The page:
My dear Greaves,
I have already alluded to the period when the child is separated from the immediate influence of maternal love. It is natural for a mother to look forward to that period with much anxiety. The time will come, and come when it may, it will always be too soon for her, when she must give up the satisfaction of directing, herself, every step, of watching and assisting the progress of her child. A thousand apprehensions will be excited in her breast; a thousand dangers, real or imaginary, will appear to beset every step; and a thousand temptations, to lurk under the joys and the task of life into which her child is now to enter.
These apprehensions will be felt at an earlier time for a son, because the present system of society dismisses him earlier from the immediate influence of the mother. And though he may still be under the care of an affectionate parent, or of judicious and benevolent teachers, yet will a mother feel a void on the occasion, when he is for the first time separated from her side. Then she will be disposed to retrace all the different stages of his gradual development: the little history of his present habits, the moments in which she best succeeded to give salutary impressions, and in which his affection promised fair to overcome the less amiable part of his temper: she will be disposed to dwell more particularly on those facts, which may justify a hope, that her labour has not been in vain; that one day she shall see the fruits of her early care.
But while she will be disposed thus to dwell on the exhilarating prospect before her, her imagination, and indeed her affection, will be busy in sketching out the various scenes of his future life. The next few years may perhaps be an object altogether of less solicitude; but how should not a mother be strongly affected by the idea that soon, very soon, he whose tender infancy she had been protecting, will have to meet life unprepared, unless it be by the advice of his friends, by the vital energy of his principles, and by a small but perhaps dearlybought stock of experience. Recollections of the past and anticipations of the future will crowd before her eyes, and as she may dismiss or resume them, her bosom will be alive to the emotions of alternate hope and fear.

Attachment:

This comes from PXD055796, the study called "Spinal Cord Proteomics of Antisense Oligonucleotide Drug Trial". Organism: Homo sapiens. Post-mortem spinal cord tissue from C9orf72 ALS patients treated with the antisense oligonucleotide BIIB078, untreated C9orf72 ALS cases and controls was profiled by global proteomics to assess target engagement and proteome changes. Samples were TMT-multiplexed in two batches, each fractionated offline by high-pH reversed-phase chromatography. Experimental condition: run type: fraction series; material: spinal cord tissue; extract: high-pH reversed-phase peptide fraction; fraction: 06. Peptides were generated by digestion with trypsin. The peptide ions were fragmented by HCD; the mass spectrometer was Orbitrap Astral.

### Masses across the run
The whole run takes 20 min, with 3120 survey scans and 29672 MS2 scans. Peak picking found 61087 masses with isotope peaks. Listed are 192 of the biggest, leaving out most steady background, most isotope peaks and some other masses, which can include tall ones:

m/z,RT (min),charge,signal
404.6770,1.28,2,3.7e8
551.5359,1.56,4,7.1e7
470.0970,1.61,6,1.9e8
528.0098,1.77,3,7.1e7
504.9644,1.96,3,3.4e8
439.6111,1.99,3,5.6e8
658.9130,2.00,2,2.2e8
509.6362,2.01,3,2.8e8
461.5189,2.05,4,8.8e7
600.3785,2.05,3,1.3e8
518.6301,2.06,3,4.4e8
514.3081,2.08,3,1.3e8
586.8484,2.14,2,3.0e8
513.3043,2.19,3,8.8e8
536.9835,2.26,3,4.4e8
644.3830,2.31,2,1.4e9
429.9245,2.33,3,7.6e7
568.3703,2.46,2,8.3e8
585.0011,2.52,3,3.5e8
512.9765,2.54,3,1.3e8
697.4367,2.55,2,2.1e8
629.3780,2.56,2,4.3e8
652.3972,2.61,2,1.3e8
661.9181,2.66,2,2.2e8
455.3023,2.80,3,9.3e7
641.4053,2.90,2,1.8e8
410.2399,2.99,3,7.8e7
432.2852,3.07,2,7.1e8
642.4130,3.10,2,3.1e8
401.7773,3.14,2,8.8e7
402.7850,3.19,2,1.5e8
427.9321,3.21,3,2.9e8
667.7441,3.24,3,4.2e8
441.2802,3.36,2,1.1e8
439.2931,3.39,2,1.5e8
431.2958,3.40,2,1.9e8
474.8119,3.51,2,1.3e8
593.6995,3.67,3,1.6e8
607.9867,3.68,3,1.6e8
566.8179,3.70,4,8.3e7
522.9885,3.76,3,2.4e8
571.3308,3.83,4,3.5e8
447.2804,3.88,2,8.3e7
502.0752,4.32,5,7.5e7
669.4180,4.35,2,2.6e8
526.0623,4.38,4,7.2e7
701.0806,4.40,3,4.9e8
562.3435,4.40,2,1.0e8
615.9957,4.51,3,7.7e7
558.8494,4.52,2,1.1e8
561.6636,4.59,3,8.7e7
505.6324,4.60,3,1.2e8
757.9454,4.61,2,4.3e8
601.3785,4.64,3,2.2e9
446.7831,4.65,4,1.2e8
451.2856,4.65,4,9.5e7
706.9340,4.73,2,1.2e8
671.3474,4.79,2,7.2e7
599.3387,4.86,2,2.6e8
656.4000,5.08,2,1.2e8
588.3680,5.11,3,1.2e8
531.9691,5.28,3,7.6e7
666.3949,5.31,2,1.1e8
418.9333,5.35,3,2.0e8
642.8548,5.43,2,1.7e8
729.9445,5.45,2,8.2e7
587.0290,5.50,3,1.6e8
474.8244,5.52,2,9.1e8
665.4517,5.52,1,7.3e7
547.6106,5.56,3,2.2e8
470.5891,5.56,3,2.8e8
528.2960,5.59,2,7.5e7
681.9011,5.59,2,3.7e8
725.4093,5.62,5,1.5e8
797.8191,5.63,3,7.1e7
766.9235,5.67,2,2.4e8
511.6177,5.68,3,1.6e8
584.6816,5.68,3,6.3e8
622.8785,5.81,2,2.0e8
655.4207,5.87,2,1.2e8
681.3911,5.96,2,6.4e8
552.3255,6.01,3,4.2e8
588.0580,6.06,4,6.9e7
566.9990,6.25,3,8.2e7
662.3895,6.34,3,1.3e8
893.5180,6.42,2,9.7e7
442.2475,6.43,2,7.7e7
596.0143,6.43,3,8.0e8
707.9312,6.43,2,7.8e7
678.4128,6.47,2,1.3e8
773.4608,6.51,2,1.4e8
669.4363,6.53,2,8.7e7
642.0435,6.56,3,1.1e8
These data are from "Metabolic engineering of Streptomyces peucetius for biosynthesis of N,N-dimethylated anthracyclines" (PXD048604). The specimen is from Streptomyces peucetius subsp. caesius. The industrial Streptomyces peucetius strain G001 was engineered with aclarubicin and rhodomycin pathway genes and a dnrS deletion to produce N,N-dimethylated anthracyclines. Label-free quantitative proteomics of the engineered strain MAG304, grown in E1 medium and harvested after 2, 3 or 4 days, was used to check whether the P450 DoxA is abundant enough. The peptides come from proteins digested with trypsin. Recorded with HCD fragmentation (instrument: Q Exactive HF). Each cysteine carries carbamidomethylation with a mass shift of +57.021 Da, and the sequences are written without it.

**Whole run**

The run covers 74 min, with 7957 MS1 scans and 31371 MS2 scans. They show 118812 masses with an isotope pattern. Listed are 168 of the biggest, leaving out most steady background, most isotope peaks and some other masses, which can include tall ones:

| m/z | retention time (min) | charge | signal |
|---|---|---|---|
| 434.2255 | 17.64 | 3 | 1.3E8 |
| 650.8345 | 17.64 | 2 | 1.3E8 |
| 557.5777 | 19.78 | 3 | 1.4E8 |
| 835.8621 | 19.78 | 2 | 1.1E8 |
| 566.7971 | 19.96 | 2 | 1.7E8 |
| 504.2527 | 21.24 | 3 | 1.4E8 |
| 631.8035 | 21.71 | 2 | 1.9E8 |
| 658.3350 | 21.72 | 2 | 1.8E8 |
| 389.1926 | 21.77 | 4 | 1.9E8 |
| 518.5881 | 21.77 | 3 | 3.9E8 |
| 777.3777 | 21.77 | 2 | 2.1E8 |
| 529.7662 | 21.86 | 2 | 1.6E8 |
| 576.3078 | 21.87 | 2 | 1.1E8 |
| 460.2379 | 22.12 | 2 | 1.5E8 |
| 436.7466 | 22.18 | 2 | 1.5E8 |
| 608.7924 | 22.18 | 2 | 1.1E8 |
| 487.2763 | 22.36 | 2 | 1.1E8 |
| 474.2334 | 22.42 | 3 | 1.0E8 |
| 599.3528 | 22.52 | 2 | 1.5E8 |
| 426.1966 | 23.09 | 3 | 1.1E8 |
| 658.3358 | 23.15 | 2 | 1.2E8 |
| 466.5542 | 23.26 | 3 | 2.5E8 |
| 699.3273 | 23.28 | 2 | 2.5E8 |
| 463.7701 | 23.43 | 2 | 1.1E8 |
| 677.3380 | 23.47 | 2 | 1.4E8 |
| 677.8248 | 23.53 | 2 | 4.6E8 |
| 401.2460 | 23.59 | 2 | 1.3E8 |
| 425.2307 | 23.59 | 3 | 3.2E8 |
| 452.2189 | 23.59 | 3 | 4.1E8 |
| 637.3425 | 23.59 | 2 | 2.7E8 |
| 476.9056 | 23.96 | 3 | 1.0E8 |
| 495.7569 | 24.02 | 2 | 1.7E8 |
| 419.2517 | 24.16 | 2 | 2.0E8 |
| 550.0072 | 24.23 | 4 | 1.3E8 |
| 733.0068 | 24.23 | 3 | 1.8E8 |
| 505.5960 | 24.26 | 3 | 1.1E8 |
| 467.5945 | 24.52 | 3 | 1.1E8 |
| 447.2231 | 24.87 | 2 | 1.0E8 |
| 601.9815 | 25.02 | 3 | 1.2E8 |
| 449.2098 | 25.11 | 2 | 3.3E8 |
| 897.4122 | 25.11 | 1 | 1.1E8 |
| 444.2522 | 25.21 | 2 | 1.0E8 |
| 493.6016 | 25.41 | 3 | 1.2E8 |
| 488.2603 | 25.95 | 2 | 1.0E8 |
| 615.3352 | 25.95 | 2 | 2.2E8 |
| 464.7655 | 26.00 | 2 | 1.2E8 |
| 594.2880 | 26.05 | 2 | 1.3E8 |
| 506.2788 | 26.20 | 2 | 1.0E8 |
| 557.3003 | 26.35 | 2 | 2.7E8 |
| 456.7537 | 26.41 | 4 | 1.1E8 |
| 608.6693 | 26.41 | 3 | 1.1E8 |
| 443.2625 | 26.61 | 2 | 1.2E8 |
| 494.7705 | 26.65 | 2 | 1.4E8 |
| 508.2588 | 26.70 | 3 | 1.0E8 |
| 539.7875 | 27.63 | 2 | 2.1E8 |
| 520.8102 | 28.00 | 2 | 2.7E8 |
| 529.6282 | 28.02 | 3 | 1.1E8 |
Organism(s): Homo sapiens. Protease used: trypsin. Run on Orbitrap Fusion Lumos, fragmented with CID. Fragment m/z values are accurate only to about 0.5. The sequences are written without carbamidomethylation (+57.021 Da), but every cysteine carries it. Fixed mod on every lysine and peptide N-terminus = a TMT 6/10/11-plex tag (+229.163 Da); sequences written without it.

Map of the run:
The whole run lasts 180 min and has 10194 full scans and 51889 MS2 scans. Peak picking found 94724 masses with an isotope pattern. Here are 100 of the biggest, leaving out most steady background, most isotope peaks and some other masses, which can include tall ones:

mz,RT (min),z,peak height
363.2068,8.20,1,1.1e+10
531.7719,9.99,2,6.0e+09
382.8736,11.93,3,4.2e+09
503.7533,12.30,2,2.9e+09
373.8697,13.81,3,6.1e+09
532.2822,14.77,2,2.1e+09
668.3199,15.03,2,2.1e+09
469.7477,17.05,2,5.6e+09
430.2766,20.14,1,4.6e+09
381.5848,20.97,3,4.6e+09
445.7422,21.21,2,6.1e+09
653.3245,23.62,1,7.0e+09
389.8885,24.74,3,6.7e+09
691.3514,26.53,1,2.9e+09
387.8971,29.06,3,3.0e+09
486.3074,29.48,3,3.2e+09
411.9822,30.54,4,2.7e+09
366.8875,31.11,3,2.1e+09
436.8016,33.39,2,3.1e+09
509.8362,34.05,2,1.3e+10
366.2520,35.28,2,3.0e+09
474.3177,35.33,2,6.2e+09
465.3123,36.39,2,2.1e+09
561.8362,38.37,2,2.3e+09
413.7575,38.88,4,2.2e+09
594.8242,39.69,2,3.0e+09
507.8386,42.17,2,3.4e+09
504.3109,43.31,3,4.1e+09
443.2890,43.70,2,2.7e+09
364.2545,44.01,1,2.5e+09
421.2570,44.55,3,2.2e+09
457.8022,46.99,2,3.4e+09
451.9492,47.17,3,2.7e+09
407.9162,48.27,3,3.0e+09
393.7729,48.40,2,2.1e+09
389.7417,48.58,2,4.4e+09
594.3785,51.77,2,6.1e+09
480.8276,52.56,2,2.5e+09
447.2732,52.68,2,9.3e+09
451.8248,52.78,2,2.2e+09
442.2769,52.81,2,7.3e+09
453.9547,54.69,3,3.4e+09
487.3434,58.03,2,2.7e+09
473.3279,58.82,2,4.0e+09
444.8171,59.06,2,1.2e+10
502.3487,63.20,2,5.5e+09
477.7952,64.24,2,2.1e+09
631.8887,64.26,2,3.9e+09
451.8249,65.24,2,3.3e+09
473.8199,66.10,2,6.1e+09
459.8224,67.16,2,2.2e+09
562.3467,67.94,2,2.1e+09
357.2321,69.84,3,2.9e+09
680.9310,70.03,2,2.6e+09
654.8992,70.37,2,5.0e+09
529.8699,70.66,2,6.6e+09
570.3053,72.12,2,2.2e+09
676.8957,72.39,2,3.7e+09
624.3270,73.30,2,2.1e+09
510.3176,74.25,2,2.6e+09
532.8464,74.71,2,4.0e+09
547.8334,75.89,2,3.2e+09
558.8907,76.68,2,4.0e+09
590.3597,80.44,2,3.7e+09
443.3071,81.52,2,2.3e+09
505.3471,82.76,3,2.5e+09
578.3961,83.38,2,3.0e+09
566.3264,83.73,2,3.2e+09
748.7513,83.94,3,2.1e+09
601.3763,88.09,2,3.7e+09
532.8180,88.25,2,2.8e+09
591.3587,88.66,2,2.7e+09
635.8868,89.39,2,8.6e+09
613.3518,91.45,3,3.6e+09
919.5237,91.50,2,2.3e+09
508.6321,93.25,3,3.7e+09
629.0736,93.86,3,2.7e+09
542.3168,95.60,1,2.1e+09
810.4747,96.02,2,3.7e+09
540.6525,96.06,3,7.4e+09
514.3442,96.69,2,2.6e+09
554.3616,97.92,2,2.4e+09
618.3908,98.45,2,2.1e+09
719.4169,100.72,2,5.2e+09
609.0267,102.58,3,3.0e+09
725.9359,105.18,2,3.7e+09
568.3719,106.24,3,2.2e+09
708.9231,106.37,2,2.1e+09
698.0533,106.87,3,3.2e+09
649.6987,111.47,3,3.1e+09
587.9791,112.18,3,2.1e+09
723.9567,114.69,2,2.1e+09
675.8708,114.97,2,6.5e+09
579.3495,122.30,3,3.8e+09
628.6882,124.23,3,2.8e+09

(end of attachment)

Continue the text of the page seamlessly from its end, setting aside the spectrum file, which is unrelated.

"The golden morning of his days,
A mother's watchful care surveys;
But shafts fly quickly from the string,
And years are fast upon the wing:
He tears him from a mother's side,
Eager on stormy life to roam,
With pilgrim steps he wanders wide,
Returns a stranger to his home."
But a thinking mother will not wait till these considerations are suggested by the necessity of a separation which can no longer be postponed. She will, at an early period, have occasion to reflect on the nature and the duration of her connection with the child. And far from giving rise to unpleasant or even painful feelings, this train of thought may enable her to take not only a just, but also a gratifying view of the subject. In a previous letter I have spoken of the first connection of the mother and the child, after its birth, as being merely a phenomenon of animal nature. By this I understand that in both the power which unites them is, in its origin, instinctive. In the infant it is constantly excited by a feeling of want; in the mother, it is strongly supported by a consciousness of duty. If in the mother also I ascribe to it a sort of instinctive agency, observation will, I think, furnish many facts which will clearly prove it. Among them, it is not the least remarkable that in an individual that has, from circumstances, been called upon to act as a mother to the infant of a stranger, the same affection is very frequently engendered, as if it had been her own child. And this has been observed in cases when a nurse had not only been much grieved for the separation from her own child, but when at first she had even evinced decided aversion to the child now confided to her care. So that the maternal instinct would seem to be transferable, as it were, to another object; an observation which argues at once for its original energy, and for its priority to the circumstances under which a sense of duty alone might have led to the same efforts.
But if in the infant this instinct is manifested before a distinct sensation of its wants was possible, and if it has acted in the mother before she has reflected on her duties, there is yet, as we have seen, one feature, and that of a pleasing kind, by which the character of this instinct is distinguished. This feature is no other but affection.
This affection, again, we may call instinctive in its first origin. In the infant it is, at first, quite exclusive, its only object is the mother.
Still more: not only the attachment of the infant is limited to the mother, but it seems to be accessible to no kind of sensation, unless in some manner connected with her. Unpleasant sensations immediately make it look for relief or protection to her; and however earnestly strangers may exert themselves to amuse the infant, it is well known how difficult it is for them to fix its attention, without distressing, instead of pleasing. But this state of things cannot continue very long. The more the child grows physically independent of the mother; the more it gets accustomed to use its senses and also its faculties; the less chance will there be for its affection being still exclusively confined to the mother.
And here it will become necessary for the mother to be cautious, as well against the temptation of monopolising as against the danger of alienating its affection. (PSW 26, p. 90-93)